Nik set out the next morning at the ungodly hour of 4am to climb Villaricca and have some firm snow to do it on.  I, on the otherhand, enjoyed many more hours of sleep and enjoyed a leisurely day of galloping a horse to a nearby waterfall which absolutely blew my mind. It was entirely hidden within the forest, over 50m high, and just stunning - words cannot describe it and I have no photos to describe it either (Nik had the camera!).  It was very surreal as well to be the only one there to enjoy it, along with my guide of course, a really sweet local man. 

So on the day Sarah went horse riding, I started the day pretty early about 4am in the morning.  I got picked up from the hostel and then was all suited up with the appropriate gear like jacket, backpack, crampons, pants, helmet, headlamp and ice pick.  We took a 30min van ride to the base of Volcan Villarica.  From there we hiked up about 1.5 hrs to the end of the final chair lift.  While hiking we saw another volcano in the distance erupt, it was about 40-50km away and the amount of lava coming out was a lot for the distance away.  After another 30min climb we put on our crampons and then headed another 2.5hrs through the snow pack to the summit.  Along the way I have never meet such a bunch of whiners, the volcano was challenging but a lot of the people on the hike where huffing and puffing, complaining they couldn't breath and how difficult the hike was and yada yada yada.  The volcano was not as demanding as some people were commenting, but, that is the way some hikes go.  We got the top of the volcano walked around the crater looked in and then got the occasional strong whiff of a noxious sulphur smell.  We had a nice lunch and then headed back down.  So how do we get down you say, well my friend we are going to strap a piece of plasticized cloth to our asses and then use these giant ice chutes to slide down the snow pack, should only take about 1.5 hrs or so.  Really fun trip the volcano has about 8 or so ice chutes to slide down with the greatest of ease.  As for the huffer and puffers on the trail they were the loudest screamers going down the chutes and I am pretty sure they didn't have that much speed.  Good day in all and I got back had a beer with the guides and other people and then went back to the hostel around 3pm.         &a mp;a mp;n bsp;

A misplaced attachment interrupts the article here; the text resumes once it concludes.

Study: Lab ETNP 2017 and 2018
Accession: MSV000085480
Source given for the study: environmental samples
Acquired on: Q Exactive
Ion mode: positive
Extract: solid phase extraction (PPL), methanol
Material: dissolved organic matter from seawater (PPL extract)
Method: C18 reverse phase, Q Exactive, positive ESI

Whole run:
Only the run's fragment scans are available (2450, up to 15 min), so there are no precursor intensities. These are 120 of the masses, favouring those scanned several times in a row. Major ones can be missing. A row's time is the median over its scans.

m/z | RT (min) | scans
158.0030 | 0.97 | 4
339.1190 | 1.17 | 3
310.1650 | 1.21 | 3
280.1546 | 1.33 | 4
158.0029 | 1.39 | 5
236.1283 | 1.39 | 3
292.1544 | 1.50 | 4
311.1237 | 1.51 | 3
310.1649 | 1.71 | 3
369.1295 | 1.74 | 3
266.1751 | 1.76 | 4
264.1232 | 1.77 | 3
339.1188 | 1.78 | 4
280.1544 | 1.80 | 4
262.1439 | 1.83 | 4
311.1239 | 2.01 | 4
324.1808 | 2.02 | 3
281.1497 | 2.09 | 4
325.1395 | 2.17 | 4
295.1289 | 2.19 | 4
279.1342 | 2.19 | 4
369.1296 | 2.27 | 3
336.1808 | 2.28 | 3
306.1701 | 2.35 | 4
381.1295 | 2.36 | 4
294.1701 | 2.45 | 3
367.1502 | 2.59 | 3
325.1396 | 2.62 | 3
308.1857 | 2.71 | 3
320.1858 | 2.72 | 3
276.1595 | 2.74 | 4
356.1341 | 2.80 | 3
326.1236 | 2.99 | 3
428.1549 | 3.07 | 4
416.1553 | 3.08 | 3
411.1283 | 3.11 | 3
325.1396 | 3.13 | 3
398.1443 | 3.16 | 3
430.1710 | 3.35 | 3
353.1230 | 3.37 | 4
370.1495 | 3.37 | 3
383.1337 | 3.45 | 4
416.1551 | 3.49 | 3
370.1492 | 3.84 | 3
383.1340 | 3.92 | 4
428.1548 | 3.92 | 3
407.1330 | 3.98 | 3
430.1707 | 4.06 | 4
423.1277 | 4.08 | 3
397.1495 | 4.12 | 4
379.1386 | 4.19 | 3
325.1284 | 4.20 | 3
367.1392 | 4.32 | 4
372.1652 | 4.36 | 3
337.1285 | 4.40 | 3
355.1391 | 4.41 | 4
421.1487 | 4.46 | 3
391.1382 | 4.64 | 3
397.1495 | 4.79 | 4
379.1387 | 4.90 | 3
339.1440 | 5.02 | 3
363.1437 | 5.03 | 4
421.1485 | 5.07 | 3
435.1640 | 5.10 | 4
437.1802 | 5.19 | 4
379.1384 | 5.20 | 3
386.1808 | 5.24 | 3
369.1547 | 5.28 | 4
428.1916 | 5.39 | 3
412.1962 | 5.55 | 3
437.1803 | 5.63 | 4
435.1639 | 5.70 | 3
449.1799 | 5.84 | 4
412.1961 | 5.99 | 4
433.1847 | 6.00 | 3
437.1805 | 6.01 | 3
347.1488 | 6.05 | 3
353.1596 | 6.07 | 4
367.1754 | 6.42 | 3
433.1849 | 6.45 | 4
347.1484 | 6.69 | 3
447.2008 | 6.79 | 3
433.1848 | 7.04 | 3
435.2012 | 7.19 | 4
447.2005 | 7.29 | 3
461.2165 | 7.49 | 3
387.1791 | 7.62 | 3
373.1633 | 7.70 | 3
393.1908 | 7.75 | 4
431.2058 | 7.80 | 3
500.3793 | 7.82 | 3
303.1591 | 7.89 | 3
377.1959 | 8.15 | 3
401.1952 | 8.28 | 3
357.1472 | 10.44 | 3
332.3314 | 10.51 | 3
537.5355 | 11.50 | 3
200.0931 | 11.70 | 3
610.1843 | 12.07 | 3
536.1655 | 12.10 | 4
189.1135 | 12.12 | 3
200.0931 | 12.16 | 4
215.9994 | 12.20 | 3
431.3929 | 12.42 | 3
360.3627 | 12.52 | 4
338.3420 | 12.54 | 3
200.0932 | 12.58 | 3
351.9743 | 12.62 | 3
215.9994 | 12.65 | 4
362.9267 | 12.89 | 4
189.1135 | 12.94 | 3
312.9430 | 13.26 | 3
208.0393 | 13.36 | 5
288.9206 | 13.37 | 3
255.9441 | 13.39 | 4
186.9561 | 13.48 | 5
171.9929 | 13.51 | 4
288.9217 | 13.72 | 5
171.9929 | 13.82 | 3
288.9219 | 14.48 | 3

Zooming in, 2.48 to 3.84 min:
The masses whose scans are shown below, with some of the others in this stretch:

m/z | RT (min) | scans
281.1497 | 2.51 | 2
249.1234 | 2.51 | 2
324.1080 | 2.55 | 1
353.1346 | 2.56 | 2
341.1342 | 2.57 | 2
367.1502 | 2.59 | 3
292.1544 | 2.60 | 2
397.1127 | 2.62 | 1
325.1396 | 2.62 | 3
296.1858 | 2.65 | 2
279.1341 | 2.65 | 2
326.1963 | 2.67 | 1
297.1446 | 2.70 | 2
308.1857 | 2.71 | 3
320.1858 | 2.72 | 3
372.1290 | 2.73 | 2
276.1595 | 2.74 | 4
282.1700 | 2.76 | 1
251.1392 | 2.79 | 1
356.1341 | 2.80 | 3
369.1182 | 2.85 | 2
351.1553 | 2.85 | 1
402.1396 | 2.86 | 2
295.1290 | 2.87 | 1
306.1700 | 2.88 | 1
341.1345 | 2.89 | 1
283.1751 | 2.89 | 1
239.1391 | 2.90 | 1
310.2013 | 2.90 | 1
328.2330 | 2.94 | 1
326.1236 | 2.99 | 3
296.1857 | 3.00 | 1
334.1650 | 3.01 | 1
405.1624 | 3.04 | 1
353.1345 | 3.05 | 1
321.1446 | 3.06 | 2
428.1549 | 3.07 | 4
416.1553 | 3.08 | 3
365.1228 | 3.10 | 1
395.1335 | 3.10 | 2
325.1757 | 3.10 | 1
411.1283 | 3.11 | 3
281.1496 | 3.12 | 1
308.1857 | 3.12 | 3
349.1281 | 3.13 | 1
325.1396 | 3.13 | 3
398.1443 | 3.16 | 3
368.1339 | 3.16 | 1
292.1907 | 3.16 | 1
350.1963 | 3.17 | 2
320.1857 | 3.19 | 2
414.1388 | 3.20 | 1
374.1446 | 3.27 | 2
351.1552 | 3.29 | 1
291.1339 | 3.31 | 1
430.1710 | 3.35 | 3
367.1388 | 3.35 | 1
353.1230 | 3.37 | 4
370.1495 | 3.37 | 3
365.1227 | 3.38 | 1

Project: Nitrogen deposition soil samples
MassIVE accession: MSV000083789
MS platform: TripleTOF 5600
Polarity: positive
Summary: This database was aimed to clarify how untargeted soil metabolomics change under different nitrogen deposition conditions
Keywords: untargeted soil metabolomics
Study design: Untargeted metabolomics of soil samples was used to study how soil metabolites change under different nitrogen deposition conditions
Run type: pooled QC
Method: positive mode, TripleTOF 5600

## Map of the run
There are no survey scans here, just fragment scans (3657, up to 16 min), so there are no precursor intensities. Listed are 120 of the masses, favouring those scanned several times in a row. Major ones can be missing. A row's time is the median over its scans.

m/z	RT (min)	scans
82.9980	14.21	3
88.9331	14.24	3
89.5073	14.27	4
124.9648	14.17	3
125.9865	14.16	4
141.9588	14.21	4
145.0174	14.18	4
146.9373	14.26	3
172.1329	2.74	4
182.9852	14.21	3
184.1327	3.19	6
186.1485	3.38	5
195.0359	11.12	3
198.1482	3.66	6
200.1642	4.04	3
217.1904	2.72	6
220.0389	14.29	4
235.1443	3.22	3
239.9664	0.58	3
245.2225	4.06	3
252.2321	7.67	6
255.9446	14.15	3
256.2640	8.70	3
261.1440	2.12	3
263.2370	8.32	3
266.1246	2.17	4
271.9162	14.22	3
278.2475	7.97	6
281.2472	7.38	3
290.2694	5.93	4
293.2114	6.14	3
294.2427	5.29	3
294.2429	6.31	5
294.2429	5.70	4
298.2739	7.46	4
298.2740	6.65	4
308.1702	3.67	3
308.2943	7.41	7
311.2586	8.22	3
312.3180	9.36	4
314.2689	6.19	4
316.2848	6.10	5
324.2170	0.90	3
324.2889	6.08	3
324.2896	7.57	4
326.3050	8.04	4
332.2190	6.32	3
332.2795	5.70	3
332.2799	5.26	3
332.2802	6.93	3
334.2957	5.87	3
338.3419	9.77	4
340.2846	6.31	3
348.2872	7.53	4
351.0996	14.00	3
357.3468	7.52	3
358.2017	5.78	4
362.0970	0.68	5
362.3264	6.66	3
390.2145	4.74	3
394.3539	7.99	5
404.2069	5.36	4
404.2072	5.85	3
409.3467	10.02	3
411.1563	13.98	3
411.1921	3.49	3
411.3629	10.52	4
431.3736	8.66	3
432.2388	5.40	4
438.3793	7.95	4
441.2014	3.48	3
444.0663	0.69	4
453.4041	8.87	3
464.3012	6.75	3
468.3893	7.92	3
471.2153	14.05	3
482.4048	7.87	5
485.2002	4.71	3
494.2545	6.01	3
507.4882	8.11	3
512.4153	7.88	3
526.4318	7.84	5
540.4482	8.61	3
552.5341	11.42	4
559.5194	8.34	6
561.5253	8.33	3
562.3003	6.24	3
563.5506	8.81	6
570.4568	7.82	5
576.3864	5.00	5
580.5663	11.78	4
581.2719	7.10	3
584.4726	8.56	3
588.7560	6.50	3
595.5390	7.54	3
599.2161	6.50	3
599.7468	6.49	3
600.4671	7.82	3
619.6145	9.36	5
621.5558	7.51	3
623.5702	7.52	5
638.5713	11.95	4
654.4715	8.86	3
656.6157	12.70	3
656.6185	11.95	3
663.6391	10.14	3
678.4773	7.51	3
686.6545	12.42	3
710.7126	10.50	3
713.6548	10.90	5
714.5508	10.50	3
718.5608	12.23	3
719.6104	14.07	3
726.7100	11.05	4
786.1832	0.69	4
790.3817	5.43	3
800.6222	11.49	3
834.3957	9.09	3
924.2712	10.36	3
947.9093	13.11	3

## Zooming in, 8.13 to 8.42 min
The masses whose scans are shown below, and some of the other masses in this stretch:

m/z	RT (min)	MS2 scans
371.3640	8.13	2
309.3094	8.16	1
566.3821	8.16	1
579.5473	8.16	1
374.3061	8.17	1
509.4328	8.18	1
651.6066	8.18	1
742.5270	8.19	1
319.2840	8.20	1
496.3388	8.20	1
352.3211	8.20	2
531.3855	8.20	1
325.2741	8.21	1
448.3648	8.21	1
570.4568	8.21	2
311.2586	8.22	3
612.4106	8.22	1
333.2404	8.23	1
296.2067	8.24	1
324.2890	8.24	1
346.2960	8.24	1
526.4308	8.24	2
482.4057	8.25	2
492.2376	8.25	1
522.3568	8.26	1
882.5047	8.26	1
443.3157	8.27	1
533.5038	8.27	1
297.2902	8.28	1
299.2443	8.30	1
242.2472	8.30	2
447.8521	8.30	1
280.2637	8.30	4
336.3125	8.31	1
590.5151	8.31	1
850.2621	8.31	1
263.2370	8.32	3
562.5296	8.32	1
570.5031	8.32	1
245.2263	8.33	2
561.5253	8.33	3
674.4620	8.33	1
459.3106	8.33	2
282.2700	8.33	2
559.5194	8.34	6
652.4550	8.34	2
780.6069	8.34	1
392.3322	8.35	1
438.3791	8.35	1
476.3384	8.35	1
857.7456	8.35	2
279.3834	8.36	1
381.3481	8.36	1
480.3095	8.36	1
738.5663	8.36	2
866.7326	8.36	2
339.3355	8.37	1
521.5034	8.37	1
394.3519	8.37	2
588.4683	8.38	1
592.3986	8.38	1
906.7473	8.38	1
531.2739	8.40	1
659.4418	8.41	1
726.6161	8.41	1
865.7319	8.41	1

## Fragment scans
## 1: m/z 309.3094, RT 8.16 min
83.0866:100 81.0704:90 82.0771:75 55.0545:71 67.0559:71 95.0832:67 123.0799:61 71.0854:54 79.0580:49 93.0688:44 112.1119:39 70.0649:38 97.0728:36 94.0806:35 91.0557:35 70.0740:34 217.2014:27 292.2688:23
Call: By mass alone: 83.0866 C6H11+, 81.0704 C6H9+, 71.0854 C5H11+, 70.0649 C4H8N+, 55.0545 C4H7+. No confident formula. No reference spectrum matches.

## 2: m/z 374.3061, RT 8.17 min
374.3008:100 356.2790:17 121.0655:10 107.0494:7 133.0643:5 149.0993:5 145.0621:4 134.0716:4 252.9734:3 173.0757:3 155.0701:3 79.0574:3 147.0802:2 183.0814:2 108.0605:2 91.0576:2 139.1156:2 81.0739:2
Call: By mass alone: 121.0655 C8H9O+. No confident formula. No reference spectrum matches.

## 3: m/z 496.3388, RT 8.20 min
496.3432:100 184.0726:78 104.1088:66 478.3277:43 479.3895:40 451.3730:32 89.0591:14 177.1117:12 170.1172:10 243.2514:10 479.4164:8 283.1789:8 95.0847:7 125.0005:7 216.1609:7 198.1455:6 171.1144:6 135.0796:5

The next day we went to a Mapuche reserve where we learned a little more about their culture and traditions.  Mapuche people constitute nearly 10% of Chilean`s population (100,000 people) and there are another 300,000 Mapuche people in Argentina.  This is the only indigenous population that was not conquered by the Spanish and, as such, is one of the last surviving populations today.  Up until the latest Chilean president, however, the Mapuche people were not recognized as distinct - the statement made was that there are no indigenous people in Chile, only Chileans.  They were, however, recognized to be at the bottom of the social structure.  Now, the current government (Michelle Bachelet) has passed the Indigenous Act which recognizes the Mapuches and grants them complete ownership of the land they are currently on.  So, we did another horseback excursion to the summit of the Mapuche lands where our guide and his girlfriend showed us all sorts of edible berries, medicinal leaves, the Mapuche `cross`, their sacred lands, described their religious rituals and so on. Then they brought us to their community for lunch and then we went off with them to explore the nearby saltas and ojos de agua (waterfalls).  They were a really sweet and genuine couple, we really enjoyed our day with them and learned a lot too.  The community reminded us a lot of Central America with delicious and basic foods and music everywhere.
We enjoyed Pucon a lot, though it didn`t quite measure up to how incredible Bariloche was and we were also very excited to keep moving ahead since our next stop was Santiago to meet with our parents!!  But, in short, Pucon was cool.  A very nice stopover en route to Santiago. 
Lots of love, Niko y Sarita.